ATLANTA, GA - JULY 31: Pete Alonso #20 of the New York Mets watches play in the ninth inning against the Atlanta Braves at SunTrust Field on June 31, 2020 in Atlanta, Georgia.
(Photo by Scott Cunningham/Getty Images)

Pete Alonso is going through his worst stretch of baseball since joining the New York Mets, but count him out at your own risk.

Danny Small

Pete Alonso is as bad as we’ve ever seen him in a New York Mets uniform right now. He’s struggling at the plate and frustration is starting to set in. The Mets are stumbling out of the gate and his major slump is a big reason for that.

The low-hanging fruit here would be to compare Alonso to Aaron Judge, who is on an absolute tear for the New York Yankees. That comparison will happen for as long as these two are the faces of New York baseball, but let’s save that for another day. Comparing anyone to Judge right now is unfair.

One thing we knew coming into the 2020 season was that there was no way Alonso could match his 2020 output. His 53 home runs set a rookie record and it truly was one of the most special seasons in New York baseball history. Period.

Even in a 162-game season, a regression was likely. As MLB pitchers adjust to Alonso, a sophomore slump, to some degree, was inevitable. One of the issues so far in this 60-game sprint is that it looks like Alonso is trying to hit 50 home runs. His manager, Luis Rojas, alluded to the fact that he’s pressing out there.

“He wants to do so much out there, and you know how much he cares,” Rojas said via the New York Post. “He’s been working really hard and he actually really looked good earlier in practice and everything, a little more calm, not a lot of moving parts, [then] not the same in the game. … He got out of the rhythm he had.”

Alonso simply doesn’t look comfortable at the plate. He’s 7-for-40 with one home run and three RBIs so far this season. His 15 strikeouts on the season put him in a tie with the Yoenis Cespedes for the team-lead, who recently gave the Mets an Irish goodbye for the ages.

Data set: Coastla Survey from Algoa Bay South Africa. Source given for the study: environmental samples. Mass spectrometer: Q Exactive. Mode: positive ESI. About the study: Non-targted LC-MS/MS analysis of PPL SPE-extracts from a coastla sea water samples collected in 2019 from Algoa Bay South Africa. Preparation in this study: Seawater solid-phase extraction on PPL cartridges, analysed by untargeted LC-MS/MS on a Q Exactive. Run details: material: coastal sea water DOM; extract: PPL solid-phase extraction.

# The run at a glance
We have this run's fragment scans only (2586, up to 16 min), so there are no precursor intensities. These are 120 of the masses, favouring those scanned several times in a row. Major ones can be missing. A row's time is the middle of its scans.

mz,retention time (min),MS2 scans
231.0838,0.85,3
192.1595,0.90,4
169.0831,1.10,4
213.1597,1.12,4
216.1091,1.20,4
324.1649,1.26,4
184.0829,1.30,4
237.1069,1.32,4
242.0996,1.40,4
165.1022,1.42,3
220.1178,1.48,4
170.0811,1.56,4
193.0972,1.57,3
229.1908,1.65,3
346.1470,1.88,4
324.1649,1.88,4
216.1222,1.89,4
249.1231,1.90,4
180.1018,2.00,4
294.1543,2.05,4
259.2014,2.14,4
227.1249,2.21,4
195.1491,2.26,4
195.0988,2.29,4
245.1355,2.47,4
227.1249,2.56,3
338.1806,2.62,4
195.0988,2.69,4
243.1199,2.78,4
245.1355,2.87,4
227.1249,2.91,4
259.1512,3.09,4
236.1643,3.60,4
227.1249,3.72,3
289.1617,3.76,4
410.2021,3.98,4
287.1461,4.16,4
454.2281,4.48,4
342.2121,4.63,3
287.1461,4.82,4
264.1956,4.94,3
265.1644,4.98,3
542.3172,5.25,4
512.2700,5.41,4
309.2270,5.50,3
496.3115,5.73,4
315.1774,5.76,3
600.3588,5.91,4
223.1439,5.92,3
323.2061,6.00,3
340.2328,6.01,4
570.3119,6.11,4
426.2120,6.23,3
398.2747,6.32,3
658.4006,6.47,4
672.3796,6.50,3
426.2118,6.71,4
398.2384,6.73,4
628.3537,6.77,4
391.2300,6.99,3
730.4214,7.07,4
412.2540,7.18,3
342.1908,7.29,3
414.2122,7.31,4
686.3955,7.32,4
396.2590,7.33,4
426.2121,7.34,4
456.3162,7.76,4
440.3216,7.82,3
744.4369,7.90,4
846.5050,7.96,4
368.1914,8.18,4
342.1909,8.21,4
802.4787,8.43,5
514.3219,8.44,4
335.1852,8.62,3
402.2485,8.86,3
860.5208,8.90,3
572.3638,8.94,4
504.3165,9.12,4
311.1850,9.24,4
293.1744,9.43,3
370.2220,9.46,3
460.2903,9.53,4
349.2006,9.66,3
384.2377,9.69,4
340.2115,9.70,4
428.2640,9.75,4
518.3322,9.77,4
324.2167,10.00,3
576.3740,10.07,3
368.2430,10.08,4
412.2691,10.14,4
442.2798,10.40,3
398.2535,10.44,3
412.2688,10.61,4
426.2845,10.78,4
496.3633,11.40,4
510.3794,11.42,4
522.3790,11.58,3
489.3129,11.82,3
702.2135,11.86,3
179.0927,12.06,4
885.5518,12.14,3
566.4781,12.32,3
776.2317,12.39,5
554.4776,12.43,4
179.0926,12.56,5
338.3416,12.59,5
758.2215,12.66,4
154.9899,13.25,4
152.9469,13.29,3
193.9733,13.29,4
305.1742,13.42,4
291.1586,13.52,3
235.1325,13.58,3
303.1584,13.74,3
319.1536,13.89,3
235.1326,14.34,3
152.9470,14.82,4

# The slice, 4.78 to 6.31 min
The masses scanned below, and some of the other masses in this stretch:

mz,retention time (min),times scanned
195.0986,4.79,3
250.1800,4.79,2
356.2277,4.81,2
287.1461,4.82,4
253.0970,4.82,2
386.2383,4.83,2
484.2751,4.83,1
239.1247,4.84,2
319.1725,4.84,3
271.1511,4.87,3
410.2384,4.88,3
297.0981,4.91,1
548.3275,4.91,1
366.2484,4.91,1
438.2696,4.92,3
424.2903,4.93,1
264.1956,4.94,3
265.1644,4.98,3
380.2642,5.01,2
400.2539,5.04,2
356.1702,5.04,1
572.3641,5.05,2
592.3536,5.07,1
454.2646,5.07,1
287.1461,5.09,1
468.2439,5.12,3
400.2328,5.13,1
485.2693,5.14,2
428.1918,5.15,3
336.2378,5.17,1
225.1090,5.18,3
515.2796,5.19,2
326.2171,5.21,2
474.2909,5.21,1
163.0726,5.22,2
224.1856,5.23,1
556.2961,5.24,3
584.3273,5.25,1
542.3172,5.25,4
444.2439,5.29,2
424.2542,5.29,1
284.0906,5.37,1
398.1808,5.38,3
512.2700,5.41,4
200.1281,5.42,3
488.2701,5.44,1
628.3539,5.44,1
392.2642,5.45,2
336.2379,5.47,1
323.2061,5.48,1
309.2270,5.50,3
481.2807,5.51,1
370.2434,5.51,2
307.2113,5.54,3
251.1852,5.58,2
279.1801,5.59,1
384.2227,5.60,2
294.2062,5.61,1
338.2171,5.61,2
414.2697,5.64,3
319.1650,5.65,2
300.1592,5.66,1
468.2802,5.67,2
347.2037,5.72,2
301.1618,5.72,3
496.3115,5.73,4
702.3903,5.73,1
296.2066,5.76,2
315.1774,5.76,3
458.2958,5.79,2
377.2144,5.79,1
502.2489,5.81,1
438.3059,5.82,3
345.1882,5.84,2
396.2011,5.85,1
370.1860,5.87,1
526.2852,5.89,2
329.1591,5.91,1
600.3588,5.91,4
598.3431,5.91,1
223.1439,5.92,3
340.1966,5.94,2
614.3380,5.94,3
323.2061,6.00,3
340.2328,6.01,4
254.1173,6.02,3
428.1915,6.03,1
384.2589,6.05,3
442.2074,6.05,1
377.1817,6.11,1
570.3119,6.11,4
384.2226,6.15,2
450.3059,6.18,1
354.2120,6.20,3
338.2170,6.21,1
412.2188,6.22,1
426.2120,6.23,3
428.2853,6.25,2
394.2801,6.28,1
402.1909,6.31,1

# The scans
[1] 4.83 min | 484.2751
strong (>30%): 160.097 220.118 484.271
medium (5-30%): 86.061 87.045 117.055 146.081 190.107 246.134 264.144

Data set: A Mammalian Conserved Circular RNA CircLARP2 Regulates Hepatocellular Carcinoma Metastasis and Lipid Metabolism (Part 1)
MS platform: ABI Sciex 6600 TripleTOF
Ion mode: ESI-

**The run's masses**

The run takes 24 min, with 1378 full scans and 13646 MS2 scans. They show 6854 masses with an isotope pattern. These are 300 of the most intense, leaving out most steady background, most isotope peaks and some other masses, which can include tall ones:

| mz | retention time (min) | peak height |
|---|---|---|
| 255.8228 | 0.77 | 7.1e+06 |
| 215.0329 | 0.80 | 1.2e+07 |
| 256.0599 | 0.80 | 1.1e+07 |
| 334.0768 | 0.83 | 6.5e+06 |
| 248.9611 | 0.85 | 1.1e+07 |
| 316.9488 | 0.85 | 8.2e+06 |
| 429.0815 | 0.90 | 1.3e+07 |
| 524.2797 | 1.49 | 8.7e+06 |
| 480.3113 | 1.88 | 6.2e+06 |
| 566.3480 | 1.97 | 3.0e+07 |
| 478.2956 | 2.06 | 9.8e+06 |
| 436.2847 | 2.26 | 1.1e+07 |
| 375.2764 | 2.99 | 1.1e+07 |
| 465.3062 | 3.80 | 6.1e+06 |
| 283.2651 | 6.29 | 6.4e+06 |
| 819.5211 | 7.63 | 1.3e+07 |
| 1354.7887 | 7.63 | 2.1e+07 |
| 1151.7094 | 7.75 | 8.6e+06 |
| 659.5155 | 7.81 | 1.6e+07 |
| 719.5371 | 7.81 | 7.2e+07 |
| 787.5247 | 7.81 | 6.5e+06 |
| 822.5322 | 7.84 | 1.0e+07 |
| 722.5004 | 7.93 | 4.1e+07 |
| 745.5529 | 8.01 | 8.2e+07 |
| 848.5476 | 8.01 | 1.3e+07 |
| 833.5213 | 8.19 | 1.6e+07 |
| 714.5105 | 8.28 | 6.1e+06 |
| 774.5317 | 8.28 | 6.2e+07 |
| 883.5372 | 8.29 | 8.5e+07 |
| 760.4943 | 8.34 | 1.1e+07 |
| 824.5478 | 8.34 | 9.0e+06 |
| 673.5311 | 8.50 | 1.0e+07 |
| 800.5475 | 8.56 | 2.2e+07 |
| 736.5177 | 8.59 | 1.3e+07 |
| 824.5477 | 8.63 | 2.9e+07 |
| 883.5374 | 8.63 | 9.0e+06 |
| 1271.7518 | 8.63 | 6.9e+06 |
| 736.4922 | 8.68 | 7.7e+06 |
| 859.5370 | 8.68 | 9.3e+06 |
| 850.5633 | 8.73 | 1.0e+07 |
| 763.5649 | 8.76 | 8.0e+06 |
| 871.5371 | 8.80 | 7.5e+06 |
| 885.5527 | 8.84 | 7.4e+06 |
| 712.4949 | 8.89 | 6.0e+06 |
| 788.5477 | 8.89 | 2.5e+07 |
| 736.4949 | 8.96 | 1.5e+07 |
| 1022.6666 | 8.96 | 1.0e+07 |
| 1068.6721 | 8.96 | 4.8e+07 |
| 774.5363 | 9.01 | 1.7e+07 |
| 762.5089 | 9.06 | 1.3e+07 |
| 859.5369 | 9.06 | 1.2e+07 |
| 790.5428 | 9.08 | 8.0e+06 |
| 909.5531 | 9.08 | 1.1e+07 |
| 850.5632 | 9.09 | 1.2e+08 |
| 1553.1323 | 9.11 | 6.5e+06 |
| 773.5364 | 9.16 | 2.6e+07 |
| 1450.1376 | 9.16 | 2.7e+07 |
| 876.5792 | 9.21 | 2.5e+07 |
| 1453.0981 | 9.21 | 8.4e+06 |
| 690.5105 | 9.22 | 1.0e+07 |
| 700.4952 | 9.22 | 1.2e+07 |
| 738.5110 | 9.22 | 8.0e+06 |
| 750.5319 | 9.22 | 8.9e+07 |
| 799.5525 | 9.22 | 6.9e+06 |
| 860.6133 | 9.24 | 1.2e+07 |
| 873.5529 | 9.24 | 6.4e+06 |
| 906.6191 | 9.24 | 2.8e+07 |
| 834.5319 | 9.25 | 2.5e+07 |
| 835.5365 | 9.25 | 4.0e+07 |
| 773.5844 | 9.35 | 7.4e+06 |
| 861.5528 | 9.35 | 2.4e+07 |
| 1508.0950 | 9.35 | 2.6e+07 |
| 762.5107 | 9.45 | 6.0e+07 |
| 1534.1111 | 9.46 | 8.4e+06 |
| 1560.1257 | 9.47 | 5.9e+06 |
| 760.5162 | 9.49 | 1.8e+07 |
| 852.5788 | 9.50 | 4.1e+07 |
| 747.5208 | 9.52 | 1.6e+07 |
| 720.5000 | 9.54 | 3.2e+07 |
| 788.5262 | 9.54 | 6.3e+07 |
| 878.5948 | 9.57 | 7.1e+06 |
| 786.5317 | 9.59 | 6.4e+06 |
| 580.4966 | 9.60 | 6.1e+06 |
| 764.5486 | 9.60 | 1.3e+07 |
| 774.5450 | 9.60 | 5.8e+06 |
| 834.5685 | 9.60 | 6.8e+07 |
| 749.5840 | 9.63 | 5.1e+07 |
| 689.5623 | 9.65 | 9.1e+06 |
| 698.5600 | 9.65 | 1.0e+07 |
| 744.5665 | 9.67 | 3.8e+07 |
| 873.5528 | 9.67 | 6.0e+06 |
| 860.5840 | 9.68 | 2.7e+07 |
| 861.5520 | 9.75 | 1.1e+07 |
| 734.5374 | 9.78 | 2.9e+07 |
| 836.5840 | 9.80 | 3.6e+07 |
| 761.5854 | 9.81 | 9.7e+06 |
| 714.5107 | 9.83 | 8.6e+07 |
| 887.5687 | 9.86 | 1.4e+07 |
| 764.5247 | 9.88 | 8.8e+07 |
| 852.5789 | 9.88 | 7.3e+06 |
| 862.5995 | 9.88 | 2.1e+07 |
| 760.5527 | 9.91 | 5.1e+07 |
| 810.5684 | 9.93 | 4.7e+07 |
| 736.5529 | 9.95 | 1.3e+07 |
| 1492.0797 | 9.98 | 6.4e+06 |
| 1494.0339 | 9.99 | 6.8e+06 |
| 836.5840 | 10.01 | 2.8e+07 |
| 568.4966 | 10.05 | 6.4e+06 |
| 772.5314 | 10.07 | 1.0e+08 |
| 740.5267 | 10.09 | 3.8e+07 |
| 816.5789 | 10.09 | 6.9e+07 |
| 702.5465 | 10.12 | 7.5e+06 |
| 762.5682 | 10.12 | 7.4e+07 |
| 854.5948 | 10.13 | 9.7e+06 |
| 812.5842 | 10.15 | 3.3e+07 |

Speaking of Cespedes, Alonso’s woes are exasperated by the fact that the rest of the Mets are struggling as well. Robinson Cano, J.D. Davis, Jeff McNeil, and Brandon Nimmo are all putting up impressive slash lines, but the Mets, as a whole, are failing to drive in runners when it counts.

The Mets are 19-for-94 with runners in scoring position and they’re leaving an average of 8.9 runners on base per game this season. Alonso, who is 2-for-14 with runners in scoring position, is not the only culprit on the team, but he’s the guy that they expect to come through in those situations.

After all, he was one of the most clutch hitters in all of baseball in 2019. Per Baseball-Reference, in late and close games, Alonso compiled an OPS of .956. Late and close games are defined as games in the seventh inning or later with the batting team tied, ahead by one, or at least the tying run on deck.

There’s also something to be said about the lack of fans in the stadiums this year. Alonso is a player who seems to feed off the energy of the crowd, good or bad. Mets fans embraced him with open arms last season and he returned the favor tenfold. Is this the source of his problems? No. It’s likely only a minor factor, but it’s not something to gloss over.

Well, let’s move from the bad to the good.

The good news is that Alonso, even in this shortened season, has plenty of time to turn things around. All he needs is for one good at-bat to turn into a good game. Take that good game and parlay it into a good series. Any kind of momentum to get himself going would be massive. He’s down, but certainly not out.

This is part of the game for young hitters. Once MLB pitchers make those initial adjustments, it’s on the hitter to re-adjust to the adjustments. Baseball is a cat-and-mouse game.

From a team perspective, the Mets are in a similar spot to Alonso. Their 3-7 record is a nightmarish start for a team that came into the 2020 season with World Series aspirations, but with the expanded postseason, all it takes is one good week of baseball to make a move back into contention.

Alonso, and by extension the Mets, are in a bad place right now, but count him out at your own risk.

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